A recent example is the treatment of depositary banks in the AIFMD, where we are pretty much on our own, but where in the end by hard work we seem to have won the case with the texts that have been on the table in the last months and a half.
How can we re-establish our credibility and a climate of trust with our interlocutors in Brussels?
We must be present and close. Whenever we are asked for our opinion, we must demonstrate that we bring added value.
We must be able to convince, at the highest level, by seizing the opportunities we are given to meet the Commissioner in charge of the financial sector. This happens at least once a year. Once the commissioner is convinced that we have a subject, he or she will ask his or her advisers for confirmation. Also, and as important if not more so is to prepare the ground at the N-1 level. This is where basic legislation is created and where we meet the people that will be shaping it in practice.
What is a normal day like for a public affairs advisor?
There is no such thing as a normal day. But this is what our day-to-day life might be like.
Most of the day is spent working on technical files with the ABBL, ALFI and ACA experts, as providing content and relevant data to our interlocutors is the lifeblood of the job.
Alternatively, a day can be punctuated by an informal breakfast or lunch with an MEP or parliamentary attaché. Our first interlocutors here are the Luxembourg MEPs and their teams. We are fortunate that some of them sit and are active in the committees that are important for the financial centre. Over the years we have also built up a significant network of MEPs from other Member States and their assistants whom we also regularly meet to exchange on issues of importance to the Luxembourg financial center. However, it is worth pointing out an important development here. If previously, most of the subjects that concerned us were dealt with by the Economic and Monetary Affairs Committee, today initiatives from other committees such as the Environment Committee, the Civil Liberties Committee or the Legal Affairs Committee also impact us.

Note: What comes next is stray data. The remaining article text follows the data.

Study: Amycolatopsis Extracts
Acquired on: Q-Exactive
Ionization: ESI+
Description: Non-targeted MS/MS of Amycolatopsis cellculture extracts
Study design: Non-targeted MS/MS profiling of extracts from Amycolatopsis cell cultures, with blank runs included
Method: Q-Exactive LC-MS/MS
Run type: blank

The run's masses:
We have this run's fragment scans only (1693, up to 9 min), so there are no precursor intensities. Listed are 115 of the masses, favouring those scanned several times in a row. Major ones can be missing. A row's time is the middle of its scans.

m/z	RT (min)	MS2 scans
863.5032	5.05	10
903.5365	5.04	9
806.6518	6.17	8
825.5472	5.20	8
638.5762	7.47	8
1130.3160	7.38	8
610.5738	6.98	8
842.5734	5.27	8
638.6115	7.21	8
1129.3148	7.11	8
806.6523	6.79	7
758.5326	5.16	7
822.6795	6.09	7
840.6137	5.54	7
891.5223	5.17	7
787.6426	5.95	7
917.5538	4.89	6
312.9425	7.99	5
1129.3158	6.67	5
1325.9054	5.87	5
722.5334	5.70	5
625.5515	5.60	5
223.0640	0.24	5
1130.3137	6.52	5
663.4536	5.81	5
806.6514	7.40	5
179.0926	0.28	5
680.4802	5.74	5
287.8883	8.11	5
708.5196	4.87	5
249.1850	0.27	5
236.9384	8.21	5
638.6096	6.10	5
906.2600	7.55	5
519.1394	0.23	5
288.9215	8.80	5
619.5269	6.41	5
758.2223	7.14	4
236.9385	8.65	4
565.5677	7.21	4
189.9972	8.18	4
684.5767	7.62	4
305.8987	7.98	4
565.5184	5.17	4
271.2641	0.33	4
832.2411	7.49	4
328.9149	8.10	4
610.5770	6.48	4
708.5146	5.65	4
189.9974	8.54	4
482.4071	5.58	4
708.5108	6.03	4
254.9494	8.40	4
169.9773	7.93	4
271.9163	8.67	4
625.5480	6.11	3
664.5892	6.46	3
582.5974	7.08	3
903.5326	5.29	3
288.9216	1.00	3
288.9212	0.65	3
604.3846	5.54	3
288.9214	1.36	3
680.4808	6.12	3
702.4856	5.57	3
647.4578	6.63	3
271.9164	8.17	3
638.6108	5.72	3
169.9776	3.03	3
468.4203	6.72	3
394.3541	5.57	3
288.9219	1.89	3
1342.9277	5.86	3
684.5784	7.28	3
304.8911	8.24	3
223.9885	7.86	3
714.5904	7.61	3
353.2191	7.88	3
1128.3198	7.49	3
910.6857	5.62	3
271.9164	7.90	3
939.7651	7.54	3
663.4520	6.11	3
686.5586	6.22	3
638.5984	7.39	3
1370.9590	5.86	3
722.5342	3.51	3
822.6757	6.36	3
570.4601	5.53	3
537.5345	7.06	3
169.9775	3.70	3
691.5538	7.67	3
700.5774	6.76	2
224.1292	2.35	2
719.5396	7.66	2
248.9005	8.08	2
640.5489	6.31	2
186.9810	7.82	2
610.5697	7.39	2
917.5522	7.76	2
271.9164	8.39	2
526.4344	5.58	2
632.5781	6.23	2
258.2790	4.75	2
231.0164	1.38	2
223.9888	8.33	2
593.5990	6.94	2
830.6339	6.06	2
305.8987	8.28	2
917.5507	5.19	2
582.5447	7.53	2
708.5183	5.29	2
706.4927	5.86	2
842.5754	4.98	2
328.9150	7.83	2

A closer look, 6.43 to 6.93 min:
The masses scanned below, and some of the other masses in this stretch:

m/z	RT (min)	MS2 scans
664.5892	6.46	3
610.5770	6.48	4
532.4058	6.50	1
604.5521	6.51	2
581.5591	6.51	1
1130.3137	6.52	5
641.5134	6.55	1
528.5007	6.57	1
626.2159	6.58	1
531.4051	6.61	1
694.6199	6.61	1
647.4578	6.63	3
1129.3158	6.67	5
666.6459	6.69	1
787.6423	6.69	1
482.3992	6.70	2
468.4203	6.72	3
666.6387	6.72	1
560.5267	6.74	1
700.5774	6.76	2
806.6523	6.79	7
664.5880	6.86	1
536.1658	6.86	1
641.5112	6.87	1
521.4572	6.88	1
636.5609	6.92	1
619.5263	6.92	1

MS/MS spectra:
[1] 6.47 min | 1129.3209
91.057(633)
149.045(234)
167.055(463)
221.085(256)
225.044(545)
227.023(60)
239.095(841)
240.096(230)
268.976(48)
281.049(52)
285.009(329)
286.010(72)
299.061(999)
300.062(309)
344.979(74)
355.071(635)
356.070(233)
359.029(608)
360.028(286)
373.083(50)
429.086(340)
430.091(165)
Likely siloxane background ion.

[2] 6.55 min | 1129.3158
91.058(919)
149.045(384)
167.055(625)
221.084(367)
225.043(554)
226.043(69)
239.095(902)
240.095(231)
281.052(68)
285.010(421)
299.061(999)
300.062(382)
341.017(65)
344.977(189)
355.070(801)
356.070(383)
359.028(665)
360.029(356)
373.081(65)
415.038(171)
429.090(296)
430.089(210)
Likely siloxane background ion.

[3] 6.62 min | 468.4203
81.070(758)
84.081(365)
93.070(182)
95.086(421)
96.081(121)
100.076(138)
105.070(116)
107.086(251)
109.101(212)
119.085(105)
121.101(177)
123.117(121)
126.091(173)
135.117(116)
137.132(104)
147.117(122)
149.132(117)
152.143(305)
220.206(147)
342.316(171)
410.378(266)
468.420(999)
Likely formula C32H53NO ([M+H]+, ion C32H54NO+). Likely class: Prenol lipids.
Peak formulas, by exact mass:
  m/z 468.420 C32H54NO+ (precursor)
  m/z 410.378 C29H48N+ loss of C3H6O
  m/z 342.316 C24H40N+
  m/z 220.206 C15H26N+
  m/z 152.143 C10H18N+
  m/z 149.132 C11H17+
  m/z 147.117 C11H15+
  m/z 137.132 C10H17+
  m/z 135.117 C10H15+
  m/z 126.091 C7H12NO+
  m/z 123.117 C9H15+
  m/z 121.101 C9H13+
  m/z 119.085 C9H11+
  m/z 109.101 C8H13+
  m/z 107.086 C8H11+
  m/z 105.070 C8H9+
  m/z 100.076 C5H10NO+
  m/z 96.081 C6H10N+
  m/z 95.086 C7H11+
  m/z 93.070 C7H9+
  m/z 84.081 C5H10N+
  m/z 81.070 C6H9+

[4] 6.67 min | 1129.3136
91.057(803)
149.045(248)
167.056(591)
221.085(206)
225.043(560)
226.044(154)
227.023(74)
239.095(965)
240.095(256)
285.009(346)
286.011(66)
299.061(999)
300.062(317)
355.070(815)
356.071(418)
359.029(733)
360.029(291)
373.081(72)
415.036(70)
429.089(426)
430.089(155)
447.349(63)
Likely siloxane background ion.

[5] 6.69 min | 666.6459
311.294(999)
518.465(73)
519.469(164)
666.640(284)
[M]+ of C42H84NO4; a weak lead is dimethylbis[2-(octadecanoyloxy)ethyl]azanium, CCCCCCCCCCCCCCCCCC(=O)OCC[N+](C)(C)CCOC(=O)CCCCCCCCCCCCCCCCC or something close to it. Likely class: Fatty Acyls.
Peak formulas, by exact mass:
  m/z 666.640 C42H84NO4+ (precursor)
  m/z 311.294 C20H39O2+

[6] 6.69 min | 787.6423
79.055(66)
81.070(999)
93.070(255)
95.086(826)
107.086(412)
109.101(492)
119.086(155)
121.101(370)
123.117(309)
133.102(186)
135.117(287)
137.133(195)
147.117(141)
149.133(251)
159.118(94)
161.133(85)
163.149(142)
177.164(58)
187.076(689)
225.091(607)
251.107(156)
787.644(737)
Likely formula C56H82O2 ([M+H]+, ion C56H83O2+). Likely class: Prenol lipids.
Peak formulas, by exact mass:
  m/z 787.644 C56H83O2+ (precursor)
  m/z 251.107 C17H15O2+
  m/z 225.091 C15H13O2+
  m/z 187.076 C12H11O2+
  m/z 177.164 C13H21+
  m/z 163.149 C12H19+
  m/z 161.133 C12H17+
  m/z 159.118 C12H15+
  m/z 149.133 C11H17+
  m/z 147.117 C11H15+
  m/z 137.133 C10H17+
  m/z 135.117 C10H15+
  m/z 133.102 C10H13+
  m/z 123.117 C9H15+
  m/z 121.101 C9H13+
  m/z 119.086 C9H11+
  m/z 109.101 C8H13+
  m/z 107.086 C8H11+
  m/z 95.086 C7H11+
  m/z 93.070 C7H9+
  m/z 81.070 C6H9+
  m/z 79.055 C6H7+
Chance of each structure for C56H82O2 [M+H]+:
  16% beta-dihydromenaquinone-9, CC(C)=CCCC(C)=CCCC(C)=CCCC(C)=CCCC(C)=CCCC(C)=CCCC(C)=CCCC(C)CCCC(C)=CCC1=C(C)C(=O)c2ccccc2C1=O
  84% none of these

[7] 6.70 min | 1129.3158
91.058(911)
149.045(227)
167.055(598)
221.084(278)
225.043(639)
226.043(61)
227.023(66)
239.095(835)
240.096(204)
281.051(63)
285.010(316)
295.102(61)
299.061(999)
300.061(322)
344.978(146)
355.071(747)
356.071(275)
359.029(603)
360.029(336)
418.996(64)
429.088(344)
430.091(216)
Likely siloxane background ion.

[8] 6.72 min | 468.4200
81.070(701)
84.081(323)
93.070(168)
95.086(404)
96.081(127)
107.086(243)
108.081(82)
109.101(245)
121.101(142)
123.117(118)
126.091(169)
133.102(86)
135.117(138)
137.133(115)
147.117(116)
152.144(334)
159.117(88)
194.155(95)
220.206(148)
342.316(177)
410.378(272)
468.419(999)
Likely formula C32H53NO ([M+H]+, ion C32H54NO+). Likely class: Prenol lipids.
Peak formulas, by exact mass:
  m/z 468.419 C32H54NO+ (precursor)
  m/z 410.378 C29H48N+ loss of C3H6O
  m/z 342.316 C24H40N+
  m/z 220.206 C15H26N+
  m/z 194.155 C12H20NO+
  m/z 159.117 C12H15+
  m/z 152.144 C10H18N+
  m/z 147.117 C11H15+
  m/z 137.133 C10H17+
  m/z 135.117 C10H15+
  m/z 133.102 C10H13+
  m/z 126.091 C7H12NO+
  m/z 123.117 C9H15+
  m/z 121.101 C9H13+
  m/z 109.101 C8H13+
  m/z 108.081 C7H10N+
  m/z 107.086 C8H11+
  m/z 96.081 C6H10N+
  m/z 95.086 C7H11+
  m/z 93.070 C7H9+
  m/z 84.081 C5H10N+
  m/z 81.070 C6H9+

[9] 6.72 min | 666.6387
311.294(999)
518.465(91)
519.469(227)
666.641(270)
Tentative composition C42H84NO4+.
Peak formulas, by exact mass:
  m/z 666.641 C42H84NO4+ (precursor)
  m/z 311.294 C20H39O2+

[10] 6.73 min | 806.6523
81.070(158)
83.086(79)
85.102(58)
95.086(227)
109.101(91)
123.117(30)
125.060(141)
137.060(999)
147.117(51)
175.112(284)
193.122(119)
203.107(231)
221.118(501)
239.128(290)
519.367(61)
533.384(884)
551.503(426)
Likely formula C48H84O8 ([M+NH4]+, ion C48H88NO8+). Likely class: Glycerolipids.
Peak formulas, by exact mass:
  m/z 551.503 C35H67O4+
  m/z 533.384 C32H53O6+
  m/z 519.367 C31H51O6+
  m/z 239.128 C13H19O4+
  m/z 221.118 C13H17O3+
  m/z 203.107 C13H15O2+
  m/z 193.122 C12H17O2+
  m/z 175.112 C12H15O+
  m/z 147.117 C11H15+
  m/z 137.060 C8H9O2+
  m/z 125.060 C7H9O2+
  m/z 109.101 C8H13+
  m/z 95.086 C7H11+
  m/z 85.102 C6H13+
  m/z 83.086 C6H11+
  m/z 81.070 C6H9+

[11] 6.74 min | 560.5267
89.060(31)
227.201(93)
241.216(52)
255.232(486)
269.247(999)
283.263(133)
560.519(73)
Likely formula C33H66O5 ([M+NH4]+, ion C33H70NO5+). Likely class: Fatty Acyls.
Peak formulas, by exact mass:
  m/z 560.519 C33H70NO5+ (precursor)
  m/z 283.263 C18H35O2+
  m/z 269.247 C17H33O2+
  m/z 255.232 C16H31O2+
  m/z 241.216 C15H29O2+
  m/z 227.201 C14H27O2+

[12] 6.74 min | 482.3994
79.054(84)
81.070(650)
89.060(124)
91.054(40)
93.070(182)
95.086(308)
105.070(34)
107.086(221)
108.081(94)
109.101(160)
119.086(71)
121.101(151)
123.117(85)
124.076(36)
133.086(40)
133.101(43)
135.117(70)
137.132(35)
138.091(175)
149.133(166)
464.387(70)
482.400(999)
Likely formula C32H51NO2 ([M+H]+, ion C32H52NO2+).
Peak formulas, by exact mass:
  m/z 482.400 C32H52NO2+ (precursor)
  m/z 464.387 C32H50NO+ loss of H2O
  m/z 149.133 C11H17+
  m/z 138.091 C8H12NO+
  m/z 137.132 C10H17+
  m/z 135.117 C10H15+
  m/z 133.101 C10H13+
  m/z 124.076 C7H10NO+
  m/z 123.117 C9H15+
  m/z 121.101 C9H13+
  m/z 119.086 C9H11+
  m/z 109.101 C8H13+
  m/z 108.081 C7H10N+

Of course, there are also more formal working meetings with Commission staff or financial attachés from the Member States. And we meet regularly on a weekly, bi-monthly, or monthly basis with our colleagues from other federations or with the European Banking Federation.
We also attend numerous thematic conferences or roundtables and represent our three associations at various receptions, which are opportunities to expand our network and get our messages across again.
What will be your main topics over the months to come ?
We have a very full agenda. I will limit myself to name dropping: banking package including the treatment of third country branches in the CRD, CRR, BRRD, instant payments, PSD2 review, Open Finance, CSDDD, AIFMD, money market fund regulation; Solvency II, IRRD, AML package, taxation, retail investment strategy and package, product liability directive etc. Three of us will not be too many to deal with all these issues.
Who are our colleagues in Brussels?
And for the friendly wink
If one day you happen to be in Brussels, here are the gastronomic recommandations of our colleagues
Chou, place de Londres 4, 1050 Bruxelles
“My favourite around the European Parliament. Excellent French cuisine with a twist and a decently prized daily menu.” Antoine
Maison du Luxembourg, rue du Luxembourg 37, 1050 Bruxelles
“An institution among the EU institutions.” Antoine
Mi Tango, rue de Spa 31, 1000 Brussels
“A paradize for meat lovers!” Giorgia